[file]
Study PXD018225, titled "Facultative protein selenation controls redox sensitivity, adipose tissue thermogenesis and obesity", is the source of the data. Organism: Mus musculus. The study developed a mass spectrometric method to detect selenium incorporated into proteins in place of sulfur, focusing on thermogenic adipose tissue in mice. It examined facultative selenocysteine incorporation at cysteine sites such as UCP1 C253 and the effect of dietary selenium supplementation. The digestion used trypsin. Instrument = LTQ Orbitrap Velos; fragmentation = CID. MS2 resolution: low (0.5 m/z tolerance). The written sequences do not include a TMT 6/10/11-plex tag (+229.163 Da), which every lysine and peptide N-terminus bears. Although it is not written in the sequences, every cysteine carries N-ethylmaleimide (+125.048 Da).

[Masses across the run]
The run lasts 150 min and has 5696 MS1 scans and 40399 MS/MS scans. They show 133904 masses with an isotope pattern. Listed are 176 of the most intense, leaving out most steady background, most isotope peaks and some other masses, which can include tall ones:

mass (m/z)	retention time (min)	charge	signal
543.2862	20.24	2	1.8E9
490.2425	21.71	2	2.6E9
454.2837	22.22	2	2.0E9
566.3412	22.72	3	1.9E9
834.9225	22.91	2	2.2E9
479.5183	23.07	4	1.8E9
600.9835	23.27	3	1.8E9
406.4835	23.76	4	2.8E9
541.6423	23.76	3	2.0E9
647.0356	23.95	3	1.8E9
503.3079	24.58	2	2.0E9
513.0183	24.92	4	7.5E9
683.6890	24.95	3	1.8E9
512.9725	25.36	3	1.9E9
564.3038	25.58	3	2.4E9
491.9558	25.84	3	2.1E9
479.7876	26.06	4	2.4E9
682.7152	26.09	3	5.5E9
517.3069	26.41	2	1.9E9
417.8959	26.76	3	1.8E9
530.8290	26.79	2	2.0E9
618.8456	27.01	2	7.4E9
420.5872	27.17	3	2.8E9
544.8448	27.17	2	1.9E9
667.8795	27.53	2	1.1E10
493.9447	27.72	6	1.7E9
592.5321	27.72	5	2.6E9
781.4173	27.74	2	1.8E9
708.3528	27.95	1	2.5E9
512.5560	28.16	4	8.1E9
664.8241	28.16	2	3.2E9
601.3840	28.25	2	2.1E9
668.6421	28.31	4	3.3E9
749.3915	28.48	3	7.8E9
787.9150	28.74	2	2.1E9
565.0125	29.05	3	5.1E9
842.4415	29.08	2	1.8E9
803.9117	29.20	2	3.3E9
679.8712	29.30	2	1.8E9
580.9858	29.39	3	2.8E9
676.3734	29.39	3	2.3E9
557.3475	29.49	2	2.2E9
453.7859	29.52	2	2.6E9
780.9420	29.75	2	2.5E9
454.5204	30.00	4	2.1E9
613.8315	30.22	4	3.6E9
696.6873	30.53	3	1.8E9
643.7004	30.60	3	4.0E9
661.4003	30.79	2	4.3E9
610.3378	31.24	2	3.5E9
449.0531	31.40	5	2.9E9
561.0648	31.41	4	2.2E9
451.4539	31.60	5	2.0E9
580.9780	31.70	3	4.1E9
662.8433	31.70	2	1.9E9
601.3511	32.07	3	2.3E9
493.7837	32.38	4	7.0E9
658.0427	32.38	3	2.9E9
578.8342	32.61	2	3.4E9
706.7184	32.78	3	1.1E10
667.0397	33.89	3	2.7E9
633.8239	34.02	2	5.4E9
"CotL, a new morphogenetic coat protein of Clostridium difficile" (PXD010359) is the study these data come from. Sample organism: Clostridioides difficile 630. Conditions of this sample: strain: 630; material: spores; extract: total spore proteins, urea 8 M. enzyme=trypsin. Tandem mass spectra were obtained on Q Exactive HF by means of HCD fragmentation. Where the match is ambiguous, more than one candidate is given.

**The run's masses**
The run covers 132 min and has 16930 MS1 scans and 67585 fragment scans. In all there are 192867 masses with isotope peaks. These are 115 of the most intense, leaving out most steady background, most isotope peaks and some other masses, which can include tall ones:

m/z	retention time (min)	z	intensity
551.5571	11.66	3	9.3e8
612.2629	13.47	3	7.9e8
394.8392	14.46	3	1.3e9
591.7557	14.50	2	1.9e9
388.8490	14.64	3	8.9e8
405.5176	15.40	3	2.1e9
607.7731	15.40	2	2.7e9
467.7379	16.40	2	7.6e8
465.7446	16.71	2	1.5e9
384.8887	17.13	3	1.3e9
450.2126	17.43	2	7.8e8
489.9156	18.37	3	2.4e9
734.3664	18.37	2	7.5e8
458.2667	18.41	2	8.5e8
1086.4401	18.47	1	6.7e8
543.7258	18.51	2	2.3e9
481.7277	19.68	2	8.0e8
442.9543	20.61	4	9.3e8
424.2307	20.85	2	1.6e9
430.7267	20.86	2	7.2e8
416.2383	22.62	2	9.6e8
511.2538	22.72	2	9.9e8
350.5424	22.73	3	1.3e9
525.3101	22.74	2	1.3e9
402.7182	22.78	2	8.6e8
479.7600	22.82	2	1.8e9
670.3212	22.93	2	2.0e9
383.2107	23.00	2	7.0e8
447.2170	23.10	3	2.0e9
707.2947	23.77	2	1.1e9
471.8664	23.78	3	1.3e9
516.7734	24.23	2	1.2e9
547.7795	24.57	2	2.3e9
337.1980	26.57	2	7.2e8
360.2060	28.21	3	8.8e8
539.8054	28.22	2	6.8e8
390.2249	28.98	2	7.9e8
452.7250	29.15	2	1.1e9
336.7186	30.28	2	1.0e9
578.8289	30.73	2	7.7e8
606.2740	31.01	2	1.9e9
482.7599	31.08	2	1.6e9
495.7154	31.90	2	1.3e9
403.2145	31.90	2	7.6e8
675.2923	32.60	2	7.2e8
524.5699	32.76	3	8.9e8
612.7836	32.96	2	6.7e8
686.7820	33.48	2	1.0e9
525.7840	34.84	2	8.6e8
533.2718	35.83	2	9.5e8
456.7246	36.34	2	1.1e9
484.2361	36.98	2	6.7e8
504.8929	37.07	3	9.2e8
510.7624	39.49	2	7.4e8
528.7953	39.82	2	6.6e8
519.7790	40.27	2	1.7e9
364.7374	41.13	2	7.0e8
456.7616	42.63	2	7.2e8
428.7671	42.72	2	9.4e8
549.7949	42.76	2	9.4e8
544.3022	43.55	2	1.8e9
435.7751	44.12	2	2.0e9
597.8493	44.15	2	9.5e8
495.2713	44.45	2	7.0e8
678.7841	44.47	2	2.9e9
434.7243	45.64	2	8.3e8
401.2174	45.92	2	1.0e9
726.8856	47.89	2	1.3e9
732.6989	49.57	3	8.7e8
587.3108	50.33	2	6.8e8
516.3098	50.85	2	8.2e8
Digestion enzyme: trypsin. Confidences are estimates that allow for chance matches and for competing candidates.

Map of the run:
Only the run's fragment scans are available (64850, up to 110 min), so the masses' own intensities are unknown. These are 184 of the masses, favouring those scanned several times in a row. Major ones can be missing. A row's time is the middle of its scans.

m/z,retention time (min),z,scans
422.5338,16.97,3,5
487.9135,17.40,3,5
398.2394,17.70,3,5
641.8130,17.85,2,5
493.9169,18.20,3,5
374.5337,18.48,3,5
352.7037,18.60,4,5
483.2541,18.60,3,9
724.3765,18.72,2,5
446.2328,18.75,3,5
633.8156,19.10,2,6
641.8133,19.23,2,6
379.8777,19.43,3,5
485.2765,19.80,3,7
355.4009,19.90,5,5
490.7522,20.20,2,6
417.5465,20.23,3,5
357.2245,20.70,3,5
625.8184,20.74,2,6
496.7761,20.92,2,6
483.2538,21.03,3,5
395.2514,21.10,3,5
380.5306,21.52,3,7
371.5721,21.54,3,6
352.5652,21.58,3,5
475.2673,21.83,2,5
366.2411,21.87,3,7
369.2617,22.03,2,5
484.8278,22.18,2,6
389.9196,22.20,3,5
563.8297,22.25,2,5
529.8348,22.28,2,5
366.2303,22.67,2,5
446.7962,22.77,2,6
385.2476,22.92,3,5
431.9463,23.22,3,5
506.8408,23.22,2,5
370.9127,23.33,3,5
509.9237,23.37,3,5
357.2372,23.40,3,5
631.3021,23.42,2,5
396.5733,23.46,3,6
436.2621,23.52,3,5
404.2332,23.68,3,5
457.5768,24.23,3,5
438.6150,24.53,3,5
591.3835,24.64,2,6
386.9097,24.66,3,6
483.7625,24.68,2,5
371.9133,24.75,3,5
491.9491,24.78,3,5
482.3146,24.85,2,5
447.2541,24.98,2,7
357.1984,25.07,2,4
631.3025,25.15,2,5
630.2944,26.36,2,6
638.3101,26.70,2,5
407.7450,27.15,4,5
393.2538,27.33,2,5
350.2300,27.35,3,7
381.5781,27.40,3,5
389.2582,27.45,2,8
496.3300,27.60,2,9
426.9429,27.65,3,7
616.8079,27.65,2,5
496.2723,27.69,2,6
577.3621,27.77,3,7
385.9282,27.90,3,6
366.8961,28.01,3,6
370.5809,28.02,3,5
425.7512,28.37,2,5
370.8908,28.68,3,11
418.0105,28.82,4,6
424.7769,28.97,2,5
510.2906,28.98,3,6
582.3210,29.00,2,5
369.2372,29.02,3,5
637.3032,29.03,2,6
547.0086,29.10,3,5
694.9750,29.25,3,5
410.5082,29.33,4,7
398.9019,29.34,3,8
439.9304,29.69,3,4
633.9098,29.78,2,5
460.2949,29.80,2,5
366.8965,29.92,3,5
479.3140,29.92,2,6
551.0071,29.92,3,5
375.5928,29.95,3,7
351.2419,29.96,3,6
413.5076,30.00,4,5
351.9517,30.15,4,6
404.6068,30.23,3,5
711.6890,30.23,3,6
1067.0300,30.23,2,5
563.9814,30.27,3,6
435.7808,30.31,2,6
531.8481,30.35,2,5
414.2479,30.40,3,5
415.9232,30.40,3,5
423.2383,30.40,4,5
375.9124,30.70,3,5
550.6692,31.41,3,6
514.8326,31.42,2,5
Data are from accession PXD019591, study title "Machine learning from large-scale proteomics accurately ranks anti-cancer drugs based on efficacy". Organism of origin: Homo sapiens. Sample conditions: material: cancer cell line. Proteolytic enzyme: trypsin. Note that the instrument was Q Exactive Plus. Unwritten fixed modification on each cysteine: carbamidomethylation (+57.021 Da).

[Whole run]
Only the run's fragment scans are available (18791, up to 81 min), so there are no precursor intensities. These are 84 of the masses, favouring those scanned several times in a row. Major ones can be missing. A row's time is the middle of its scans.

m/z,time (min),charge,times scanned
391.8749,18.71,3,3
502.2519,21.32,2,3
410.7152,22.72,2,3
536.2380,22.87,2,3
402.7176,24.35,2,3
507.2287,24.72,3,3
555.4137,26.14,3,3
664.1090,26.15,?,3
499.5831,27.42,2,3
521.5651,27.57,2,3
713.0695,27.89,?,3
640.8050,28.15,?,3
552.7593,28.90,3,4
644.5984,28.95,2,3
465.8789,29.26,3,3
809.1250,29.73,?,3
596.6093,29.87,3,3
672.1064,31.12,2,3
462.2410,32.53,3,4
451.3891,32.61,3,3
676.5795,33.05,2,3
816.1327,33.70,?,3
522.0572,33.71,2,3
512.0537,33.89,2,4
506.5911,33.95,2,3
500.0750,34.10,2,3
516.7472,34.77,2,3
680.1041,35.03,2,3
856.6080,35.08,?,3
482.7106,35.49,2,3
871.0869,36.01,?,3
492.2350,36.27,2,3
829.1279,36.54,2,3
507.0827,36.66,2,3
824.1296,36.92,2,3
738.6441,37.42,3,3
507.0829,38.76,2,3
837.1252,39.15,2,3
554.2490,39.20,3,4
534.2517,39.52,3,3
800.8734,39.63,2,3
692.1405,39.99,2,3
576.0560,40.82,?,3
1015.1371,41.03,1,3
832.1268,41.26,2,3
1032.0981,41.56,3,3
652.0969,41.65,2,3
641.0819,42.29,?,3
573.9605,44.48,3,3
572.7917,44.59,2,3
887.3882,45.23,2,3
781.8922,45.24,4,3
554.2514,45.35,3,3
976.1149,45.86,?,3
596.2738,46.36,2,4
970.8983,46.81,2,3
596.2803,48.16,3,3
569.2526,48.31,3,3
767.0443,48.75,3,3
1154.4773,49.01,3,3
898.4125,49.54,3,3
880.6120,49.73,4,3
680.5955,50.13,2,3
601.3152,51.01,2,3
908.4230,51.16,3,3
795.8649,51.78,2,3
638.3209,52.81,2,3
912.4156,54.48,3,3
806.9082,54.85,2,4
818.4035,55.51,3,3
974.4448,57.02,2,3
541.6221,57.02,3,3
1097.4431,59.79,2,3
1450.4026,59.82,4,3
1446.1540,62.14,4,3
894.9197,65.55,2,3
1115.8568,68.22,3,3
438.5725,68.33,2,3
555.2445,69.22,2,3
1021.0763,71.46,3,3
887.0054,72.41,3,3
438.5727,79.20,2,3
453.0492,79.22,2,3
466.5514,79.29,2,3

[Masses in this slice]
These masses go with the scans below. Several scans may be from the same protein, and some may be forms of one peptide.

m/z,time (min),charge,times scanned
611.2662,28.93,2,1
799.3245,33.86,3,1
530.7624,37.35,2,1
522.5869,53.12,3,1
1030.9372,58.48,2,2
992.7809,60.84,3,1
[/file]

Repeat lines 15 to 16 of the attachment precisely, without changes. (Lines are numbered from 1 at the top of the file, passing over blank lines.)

503.3079	24.58	2	2.0E9
513.0183	24.92	4	7.5E9